My favorite characters are the ones who are nothing like me because they are a challenge to write and fun to get into their head.

 

6. Tell us about your latest project. What are you working on at the moment, and what can we expect from it?

My latest project is one that’s taken me in an unexpected direction, a different avenue of storytelling. I’m currently working on a game based on a world I created for one of my books. It has presented a whole set of new challenges, but I’m loving it.

 

7. Are you self-pubbed or traditionally published? What made you go for this model? What advice/tips can you share with writers working towards the same goal?

I’ve experienced both self-publishing and traditional publishing. Each project demands its own route for various reasons. For example, I’ve chosen to self-publish a daily devotional this year because the traditional market isn’t in demand for this kind of book. My advice is to remain flexible to the many options available to us. Don’t choose self-publishing because you think it will be easier. It’s not. However, both paths are equally rewarding. And don’t forget to keep writing.

 

Author Bio: Lynda R Young writes speculative short stories and is currently writing novels for young adults. In her spare time she also dabbles in photography and all things creative. She lives in Sydney, Australia, with her sweetheart of a husband who is her rock. You can find her here: Blog, Twitter, Facebook, Goodreads

 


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Are You Ready To Commit? (IWSG)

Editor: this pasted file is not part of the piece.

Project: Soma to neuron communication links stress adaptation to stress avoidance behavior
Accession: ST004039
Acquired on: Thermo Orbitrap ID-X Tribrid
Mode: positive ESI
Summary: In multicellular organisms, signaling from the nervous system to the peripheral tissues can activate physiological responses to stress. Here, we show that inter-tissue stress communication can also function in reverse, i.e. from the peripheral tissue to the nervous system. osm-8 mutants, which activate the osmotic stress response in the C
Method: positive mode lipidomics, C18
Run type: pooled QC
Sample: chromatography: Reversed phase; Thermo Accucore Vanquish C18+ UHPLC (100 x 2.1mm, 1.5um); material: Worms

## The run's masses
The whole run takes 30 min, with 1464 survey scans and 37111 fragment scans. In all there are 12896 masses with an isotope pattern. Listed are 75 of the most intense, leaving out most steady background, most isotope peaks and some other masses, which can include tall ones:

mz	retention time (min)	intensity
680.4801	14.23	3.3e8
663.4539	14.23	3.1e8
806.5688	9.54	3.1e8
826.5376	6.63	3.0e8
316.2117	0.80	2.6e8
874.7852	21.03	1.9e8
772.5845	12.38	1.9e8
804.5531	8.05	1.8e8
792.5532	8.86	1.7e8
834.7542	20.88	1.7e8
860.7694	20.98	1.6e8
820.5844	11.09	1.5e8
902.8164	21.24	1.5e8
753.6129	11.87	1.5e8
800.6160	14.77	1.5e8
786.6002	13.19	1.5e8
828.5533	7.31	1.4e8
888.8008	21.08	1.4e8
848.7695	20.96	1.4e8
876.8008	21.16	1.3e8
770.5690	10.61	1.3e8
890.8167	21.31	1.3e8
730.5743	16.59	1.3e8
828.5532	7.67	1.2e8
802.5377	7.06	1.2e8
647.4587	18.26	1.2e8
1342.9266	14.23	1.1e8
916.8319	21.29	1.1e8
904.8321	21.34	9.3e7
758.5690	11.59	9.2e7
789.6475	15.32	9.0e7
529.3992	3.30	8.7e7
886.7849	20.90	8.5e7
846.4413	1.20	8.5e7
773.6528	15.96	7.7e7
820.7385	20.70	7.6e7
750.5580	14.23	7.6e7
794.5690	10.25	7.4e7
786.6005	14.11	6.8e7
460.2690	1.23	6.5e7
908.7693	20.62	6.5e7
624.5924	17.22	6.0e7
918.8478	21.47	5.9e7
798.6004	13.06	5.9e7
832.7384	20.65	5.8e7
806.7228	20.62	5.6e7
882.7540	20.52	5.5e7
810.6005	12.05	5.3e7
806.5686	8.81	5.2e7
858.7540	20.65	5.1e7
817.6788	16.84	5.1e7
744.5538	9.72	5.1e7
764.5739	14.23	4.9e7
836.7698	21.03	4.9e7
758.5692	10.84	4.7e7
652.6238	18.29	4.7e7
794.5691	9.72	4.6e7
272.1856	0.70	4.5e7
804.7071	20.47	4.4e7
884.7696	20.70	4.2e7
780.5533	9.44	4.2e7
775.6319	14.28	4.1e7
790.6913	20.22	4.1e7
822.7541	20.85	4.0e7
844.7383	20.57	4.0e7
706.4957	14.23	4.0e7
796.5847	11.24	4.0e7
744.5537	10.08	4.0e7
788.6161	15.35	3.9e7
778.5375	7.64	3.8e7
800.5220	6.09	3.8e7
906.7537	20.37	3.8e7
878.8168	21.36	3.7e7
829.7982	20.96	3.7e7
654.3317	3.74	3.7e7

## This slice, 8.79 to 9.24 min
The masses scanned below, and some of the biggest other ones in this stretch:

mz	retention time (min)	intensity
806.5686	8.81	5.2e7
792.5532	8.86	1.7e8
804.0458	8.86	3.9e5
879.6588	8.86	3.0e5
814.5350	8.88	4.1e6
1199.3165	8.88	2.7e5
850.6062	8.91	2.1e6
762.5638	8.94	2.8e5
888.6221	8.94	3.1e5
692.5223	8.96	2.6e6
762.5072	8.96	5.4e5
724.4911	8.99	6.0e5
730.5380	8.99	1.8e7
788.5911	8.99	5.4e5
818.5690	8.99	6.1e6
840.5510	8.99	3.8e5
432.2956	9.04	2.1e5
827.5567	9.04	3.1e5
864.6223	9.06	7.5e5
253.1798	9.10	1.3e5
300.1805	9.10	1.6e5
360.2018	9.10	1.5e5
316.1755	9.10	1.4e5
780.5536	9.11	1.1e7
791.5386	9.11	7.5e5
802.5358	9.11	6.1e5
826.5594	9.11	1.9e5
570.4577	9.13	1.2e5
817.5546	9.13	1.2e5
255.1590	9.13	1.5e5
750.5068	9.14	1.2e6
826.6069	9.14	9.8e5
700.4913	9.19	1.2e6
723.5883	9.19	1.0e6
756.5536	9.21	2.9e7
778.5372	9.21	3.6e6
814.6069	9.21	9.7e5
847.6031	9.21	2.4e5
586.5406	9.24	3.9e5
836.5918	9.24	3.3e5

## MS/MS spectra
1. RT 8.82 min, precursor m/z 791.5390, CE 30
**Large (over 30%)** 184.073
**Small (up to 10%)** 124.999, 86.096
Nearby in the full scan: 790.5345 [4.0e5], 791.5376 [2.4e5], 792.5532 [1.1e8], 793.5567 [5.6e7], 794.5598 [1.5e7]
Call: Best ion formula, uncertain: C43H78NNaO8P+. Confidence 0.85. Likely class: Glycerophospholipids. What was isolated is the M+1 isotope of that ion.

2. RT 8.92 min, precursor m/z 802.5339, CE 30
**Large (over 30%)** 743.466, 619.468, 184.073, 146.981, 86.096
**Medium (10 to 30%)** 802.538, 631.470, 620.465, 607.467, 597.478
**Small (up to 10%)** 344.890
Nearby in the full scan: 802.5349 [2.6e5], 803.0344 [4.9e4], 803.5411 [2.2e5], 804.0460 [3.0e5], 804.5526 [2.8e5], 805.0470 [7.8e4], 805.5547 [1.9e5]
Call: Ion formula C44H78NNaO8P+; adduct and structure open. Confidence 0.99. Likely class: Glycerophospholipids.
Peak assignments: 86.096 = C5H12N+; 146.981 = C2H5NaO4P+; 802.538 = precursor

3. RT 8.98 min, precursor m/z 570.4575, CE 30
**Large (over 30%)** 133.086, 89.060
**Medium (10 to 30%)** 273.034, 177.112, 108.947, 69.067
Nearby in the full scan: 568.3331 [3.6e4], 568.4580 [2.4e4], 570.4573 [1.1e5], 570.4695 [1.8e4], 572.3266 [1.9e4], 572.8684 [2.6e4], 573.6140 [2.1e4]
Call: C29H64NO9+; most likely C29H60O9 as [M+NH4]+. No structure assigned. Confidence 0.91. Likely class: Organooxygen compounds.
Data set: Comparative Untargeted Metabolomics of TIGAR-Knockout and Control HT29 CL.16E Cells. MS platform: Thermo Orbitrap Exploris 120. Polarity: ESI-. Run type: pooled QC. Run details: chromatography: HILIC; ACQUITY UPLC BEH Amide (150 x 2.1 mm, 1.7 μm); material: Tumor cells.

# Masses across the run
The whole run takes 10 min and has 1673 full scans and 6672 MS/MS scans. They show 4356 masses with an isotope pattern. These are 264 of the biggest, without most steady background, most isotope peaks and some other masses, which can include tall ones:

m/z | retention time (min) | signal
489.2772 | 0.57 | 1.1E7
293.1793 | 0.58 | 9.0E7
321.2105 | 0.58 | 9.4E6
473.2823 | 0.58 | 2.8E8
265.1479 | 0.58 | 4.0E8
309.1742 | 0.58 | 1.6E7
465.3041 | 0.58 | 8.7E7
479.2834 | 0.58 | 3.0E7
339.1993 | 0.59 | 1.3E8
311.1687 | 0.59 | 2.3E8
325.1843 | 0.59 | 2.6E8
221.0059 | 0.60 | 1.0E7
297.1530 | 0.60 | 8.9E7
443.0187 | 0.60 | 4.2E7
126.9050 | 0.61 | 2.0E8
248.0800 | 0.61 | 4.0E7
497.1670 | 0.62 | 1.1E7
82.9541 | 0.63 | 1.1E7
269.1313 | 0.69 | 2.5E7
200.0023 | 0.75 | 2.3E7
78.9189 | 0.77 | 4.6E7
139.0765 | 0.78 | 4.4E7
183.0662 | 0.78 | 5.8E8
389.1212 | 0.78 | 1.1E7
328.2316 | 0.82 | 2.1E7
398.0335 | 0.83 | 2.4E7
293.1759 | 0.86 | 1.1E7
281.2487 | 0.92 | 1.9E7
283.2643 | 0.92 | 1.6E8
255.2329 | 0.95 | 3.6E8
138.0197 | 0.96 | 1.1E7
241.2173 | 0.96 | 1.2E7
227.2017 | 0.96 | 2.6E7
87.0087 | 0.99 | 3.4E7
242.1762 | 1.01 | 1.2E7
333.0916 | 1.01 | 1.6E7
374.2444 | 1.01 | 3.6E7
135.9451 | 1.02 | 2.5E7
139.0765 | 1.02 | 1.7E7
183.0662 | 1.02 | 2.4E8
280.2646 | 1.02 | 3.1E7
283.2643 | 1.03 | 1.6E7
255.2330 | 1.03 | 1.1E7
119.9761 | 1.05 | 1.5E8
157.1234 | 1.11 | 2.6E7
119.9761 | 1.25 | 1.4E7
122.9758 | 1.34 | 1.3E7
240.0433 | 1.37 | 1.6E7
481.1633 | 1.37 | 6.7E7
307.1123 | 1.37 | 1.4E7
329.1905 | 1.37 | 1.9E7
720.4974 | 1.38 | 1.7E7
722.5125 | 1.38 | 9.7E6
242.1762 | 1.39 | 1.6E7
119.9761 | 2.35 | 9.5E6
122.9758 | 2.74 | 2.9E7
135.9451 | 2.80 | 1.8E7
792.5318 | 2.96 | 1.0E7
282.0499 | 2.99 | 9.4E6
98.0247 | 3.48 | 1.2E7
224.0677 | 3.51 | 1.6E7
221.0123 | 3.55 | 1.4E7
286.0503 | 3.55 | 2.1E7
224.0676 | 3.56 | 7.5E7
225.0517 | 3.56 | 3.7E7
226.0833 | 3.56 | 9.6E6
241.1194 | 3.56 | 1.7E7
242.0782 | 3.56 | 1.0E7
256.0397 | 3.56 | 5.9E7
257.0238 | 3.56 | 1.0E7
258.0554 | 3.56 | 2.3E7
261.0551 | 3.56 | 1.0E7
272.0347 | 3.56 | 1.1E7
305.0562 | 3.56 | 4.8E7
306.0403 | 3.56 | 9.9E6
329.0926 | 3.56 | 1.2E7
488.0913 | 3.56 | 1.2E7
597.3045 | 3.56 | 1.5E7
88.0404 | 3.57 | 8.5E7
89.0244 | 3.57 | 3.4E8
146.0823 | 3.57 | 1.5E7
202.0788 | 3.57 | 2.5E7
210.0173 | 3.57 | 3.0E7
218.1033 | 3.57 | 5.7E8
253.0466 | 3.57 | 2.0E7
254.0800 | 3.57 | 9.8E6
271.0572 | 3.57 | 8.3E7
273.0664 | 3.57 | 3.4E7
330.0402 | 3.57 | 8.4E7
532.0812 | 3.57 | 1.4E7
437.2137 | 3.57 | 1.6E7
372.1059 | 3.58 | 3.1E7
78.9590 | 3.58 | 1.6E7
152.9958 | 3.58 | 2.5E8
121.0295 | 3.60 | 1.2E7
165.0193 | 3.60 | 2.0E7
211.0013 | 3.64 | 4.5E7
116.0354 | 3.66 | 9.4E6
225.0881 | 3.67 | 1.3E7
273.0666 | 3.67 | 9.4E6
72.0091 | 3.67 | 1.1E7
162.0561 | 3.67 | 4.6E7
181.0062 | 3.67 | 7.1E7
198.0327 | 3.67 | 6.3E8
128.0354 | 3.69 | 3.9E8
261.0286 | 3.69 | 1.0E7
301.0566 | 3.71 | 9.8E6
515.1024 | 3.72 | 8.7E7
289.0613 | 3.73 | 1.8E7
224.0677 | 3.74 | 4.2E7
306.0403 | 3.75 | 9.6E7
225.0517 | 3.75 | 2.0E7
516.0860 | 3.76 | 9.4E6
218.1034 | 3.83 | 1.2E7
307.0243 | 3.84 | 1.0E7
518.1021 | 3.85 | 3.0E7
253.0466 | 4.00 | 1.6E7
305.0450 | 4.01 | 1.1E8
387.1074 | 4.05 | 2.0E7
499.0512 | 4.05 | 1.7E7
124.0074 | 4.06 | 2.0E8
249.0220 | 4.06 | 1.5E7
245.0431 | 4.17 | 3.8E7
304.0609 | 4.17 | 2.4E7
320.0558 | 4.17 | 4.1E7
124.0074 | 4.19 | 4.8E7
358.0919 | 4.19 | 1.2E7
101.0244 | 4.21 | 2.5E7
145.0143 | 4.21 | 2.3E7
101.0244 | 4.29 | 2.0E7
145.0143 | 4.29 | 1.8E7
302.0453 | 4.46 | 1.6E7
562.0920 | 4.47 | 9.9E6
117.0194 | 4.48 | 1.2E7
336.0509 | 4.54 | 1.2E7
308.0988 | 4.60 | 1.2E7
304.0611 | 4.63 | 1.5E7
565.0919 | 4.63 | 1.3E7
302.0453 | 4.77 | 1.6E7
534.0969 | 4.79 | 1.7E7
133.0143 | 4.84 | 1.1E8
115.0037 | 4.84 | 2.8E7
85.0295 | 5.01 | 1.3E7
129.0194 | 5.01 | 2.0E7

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It’s the first Wednesday of the month, which means it’s time for our group posting for IWSG. Insecure Writer’s Support Group is the brainchild of Ninja Captain Alex J. Cavanaugh, and his co-hosts for February are Gwen Gardner, Dolorah, Sarah Foster, and M. Pax!

This month is all about commitment for me. Writing, after all, is a marathon, and not a sprint, which means it’s important to be able to get down and commit yourself to a project until it’s through. Unfortunately, I’ve wasted the last few years jumping around from story to story. Sure, I have “finished” drafts here and there, but without the polish of revisions, they really can’t be called finished.

So I decided to commit to one of the two stories I’ve been working on. I was happy with my choice. It was something I wanted to focus on and finishing it would definitely be more rewarding than the other one. And for a few days, things were going good… and then that other story just wouldn’t shut up. You know, the one that you thought you’ve read to death and are just sick of that you want to put it aside for a long while? Well, turns out, it won’t leave me alone. But I was committed, and so I refused to heed the call.

Now if this were someone else’s story, that commitment would probably have resulted in much success and rejoicing, but this is me we’re talking about… so no, it didn’t quite work out for me. I was doing more staring than revising. It’s the perennial stuck at start problem, as I made it as far as chapter three. So I caved in, and worked on that other story, just to see if I could at least be a little more productive–and I was. Even things that I didn’t notice before seem obvious to me now.

So I don’t know what the lesson behind this whole thing is, since I obviously did not stick to what I committed myself to. Maybe I made the wrong choice? Maybe it was just its time now, and I didn’t realize it? Either way, I apparently still suck at committing. But for now, I’m going to commit to this one, see where it goes.